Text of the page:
Last week, Huawei made a surprising announcement, unveiling its new flagship phone, the Mate 60 Pro. What was particularly noteworthy about this device is that it is powered by the Kirin 9000s 5G chipset, which was manufactured by SMIC, China’s largest foundry, using its 7nm process node. This development surprised many U.S. government officials due to export rules that prevent Huawei, without a special license, from acquiring cutting-edge chips from any foundry that uses American-built parts.
To produce 7nm chips like the Kirin 9000s, a foundry typically relies on an extreme ultraviolet lithography (EUV) machine to etch circuitry patterns on a silicon wafer. ASML, a Dutch company, is the sole manufacturer of this machine and has adhered to U.S. demands not to ship any EUV machines to China.
Huawei has previously obtained special licenses to purchase modified Qualcomm Snapdragon chips for its smartphones, which do not support 5G connectivity. However, the Mate 60 Pro is the first device in three years to feature a homegrown Kirin chip that does support 5G. U.S. National Security Adviser Jake Sullivan has voiced the U.S. government’s desire to learn more about the composition of this new Kirin chip.
Despite being a few generations behind Apple’s 3nm A17 Bionic chip, some analysts believe that the Mate 60 Pro could have a significant impact on iPhone sales in China. Edison Lee, an analyst at Jefferies, suggests that the Mate 60 Pro could potentially reduce iPhone sales in one of Apple’s largest markets by up to 38%. This prediction comes as Apple prepares to launch its new iPhone 15 series next week.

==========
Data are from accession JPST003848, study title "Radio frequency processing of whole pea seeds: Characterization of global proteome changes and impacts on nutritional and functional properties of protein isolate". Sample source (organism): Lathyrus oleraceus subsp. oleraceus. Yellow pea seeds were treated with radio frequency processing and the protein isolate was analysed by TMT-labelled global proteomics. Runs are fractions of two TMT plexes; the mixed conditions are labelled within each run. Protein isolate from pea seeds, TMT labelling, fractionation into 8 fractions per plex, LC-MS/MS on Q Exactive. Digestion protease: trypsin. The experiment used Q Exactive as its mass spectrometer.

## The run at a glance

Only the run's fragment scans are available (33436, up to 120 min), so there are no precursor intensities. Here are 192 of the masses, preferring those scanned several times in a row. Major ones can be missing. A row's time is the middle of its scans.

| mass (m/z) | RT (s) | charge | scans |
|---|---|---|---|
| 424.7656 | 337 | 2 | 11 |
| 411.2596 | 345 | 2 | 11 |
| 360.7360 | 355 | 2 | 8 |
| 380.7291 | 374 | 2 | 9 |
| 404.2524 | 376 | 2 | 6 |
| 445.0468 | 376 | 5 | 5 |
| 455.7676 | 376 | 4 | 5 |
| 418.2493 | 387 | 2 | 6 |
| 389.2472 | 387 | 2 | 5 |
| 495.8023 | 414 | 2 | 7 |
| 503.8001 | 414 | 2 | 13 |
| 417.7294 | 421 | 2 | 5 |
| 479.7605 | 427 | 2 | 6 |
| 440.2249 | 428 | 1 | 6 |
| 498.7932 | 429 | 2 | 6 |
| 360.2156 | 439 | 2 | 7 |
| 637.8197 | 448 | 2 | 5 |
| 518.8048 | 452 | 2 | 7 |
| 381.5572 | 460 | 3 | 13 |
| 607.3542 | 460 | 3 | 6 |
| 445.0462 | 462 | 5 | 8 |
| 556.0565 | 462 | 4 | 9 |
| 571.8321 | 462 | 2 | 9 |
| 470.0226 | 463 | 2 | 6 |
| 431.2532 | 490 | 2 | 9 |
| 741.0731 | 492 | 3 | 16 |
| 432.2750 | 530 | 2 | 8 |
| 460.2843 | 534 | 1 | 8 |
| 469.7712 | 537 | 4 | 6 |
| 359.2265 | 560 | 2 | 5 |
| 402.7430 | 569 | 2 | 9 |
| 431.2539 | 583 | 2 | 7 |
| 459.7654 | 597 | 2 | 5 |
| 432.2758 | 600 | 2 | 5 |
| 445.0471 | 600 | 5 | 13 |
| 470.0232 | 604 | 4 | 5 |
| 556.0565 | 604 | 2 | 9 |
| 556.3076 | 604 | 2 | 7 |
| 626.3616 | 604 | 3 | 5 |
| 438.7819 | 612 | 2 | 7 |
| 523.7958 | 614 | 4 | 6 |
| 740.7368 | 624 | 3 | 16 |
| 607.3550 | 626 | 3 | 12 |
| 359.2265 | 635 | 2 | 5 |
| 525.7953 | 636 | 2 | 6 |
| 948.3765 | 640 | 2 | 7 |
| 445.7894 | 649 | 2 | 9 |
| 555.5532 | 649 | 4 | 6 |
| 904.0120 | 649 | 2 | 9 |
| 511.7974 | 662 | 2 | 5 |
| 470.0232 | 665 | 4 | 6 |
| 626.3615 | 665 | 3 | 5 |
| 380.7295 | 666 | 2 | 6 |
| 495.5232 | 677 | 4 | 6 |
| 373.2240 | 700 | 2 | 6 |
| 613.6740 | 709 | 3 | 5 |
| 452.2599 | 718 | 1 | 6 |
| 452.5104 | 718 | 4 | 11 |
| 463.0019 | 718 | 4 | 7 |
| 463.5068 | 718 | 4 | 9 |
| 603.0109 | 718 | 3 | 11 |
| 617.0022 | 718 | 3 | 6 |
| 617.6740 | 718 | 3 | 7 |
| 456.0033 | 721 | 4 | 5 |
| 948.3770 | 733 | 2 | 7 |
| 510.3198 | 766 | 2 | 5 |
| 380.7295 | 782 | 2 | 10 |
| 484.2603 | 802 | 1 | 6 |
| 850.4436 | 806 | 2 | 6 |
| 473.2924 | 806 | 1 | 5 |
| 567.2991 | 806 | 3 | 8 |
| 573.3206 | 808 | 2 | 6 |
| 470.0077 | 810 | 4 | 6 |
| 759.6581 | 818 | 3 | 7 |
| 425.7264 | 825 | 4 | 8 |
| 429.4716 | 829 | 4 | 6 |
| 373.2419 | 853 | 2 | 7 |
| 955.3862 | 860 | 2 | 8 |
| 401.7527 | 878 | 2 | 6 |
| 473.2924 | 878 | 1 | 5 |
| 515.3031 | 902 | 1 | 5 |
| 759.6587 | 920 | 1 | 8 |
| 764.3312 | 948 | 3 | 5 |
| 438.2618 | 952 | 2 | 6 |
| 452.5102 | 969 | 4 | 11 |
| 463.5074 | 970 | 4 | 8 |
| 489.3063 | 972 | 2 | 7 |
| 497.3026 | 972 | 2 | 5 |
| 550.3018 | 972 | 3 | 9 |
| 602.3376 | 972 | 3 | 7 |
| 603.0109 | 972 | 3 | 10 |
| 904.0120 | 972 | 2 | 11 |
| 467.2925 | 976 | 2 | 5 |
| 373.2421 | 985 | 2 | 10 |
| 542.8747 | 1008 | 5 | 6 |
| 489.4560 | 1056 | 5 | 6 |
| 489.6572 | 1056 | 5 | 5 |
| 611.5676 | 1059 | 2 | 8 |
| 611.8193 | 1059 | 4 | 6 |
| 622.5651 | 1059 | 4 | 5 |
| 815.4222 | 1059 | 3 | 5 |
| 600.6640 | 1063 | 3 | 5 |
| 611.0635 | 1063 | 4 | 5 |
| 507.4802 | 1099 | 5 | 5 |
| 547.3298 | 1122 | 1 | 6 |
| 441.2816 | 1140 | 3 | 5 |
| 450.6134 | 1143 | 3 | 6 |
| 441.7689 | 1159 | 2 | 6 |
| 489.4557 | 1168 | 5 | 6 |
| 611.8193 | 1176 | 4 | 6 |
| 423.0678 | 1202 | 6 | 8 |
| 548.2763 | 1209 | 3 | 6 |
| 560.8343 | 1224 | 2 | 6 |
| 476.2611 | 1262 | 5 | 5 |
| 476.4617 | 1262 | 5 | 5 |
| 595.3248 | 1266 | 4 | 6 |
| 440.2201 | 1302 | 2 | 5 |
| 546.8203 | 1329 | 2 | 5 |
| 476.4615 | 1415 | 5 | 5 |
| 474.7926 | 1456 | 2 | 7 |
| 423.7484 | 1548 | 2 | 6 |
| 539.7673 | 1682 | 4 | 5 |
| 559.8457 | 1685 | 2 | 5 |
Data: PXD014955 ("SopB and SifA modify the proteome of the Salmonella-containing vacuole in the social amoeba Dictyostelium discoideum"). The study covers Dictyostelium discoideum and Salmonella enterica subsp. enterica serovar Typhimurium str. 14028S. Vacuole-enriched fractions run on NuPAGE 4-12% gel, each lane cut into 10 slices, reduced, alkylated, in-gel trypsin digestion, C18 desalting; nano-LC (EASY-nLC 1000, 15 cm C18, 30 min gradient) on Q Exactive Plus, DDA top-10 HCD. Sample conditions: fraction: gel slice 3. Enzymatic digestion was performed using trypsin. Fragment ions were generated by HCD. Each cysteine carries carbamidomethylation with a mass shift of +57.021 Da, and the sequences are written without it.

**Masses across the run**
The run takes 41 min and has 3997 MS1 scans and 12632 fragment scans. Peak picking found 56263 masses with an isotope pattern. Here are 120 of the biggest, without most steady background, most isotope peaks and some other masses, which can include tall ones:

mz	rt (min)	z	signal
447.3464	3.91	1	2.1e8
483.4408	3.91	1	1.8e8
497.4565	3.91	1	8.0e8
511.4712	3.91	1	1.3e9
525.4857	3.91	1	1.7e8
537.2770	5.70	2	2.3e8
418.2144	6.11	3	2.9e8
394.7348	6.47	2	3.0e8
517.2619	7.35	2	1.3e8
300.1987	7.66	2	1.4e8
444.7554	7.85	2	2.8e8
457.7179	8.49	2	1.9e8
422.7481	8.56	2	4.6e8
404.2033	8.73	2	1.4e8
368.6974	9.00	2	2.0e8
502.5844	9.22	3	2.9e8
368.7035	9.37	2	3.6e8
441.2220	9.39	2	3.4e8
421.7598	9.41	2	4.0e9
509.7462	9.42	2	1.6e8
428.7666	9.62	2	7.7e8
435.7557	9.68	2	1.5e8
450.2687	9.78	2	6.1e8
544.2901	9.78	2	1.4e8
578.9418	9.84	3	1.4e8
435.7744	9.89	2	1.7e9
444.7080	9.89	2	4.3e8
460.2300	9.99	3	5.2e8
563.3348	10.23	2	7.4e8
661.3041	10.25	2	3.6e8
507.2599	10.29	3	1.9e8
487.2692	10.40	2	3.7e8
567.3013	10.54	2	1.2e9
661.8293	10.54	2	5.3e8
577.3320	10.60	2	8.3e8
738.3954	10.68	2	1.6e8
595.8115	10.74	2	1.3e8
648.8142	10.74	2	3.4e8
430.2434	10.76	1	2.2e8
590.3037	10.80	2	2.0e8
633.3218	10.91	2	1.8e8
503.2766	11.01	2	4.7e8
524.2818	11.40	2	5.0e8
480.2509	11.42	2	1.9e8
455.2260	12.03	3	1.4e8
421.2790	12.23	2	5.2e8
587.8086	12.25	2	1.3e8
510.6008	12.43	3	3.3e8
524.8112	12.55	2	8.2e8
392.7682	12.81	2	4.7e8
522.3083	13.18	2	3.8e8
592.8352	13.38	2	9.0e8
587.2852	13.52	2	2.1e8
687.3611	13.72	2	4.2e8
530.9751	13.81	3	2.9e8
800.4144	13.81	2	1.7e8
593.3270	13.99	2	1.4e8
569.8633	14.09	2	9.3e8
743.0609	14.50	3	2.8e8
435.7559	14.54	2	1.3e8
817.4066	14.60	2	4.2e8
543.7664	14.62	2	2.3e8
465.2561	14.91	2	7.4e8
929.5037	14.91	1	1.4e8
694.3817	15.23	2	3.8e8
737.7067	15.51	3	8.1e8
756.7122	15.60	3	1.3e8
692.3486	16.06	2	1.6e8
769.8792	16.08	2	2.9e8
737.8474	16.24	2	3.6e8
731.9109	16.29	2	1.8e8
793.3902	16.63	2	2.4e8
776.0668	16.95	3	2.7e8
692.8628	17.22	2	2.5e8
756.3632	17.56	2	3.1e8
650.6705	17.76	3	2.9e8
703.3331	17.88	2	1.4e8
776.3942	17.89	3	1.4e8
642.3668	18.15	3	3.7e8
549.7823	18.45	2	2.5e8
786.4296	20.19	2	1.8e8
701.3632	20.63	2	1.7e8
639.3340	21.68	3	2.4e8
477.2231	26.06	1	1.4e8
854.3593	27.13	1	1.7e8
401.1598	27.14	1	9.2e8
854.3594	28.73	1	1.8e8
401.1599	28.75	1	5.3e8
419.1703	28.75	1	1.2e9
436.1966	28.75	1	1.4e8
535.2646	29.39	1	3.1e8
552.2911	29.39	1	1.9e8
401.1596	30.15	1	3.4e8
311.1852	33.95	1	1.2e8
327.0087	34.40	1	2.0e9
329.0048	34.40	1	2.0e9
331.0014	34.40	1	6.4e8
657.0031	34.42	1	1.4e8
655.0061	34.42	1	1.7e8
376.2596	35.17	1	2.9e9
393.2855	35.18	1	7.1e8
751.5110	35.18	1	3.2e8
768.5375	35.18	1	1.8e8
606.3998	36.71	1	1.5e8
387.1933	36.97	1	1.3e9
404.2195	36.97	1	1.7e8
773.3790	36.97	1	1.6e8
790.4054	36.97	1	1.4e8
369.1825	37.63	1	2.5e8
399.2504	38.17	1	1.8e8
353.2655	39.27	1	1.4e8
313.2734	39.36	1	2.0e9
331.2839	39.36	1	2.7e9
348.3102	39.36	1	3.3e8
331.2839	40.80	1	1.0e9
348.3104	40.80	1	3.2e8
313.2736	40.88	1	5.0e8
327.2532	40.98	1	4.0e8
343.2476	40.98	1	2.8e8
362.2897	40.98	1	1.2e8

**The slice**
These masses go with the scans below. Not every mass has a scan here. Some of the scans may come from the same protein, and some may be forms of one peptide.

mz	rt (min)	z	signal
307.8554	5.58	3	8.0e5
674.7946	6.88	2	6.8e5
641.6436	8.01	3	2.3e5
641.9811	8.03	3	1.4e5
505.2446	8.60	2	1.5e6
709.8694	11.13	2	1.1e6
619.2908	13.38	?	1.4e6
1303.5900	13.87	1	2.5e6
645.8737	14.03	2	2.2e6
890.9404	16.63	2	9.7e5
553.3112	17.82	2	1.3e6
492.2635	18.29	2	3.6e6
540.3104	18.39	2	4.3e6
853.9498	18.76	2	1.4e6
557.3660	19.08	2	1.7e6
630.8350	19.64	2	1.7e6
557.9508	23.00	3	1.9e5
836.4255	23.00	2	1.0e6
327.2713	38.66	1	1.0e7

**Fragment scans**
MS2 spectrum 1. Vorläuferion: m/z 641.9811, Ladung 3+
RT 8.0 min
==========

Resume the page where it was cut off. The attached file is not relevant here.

Experts are urging the U.S. to closely examine the Kirin chip to determine if Huawei, SMIC, and the Chinese government circumvented certain aspects of the U.S. restrictions in its production. They assert that if any breaches are uncovered and not addressed, efforts by the U.S. and its allies to limit China’s access to advanced technologies will crumble.
The situation is seen as a test of the U.S. policy regarding Huawei, with Lin Tsung-nan, an electrical engineering professor at National Taiwan University, stating that “Huawei is testing the U.S. red line now. If the U.S. doesn’t take any action, Huawei will think there’s nothing to be afraid of, and its other suppliers will start to emulate what SMIC does, and U.S. sanctions will crumble.”
Ajit Manocha, CEO of industry group SEMI, highlights the strategic importance of the semiconductor industry and each country’s efforts to strengthen their operations. He stated, “Given the geopolitical tensions, each country is doing its best to stabilize and enhance their own operation. So, I’m not surprised that China has actually been working on this for years.”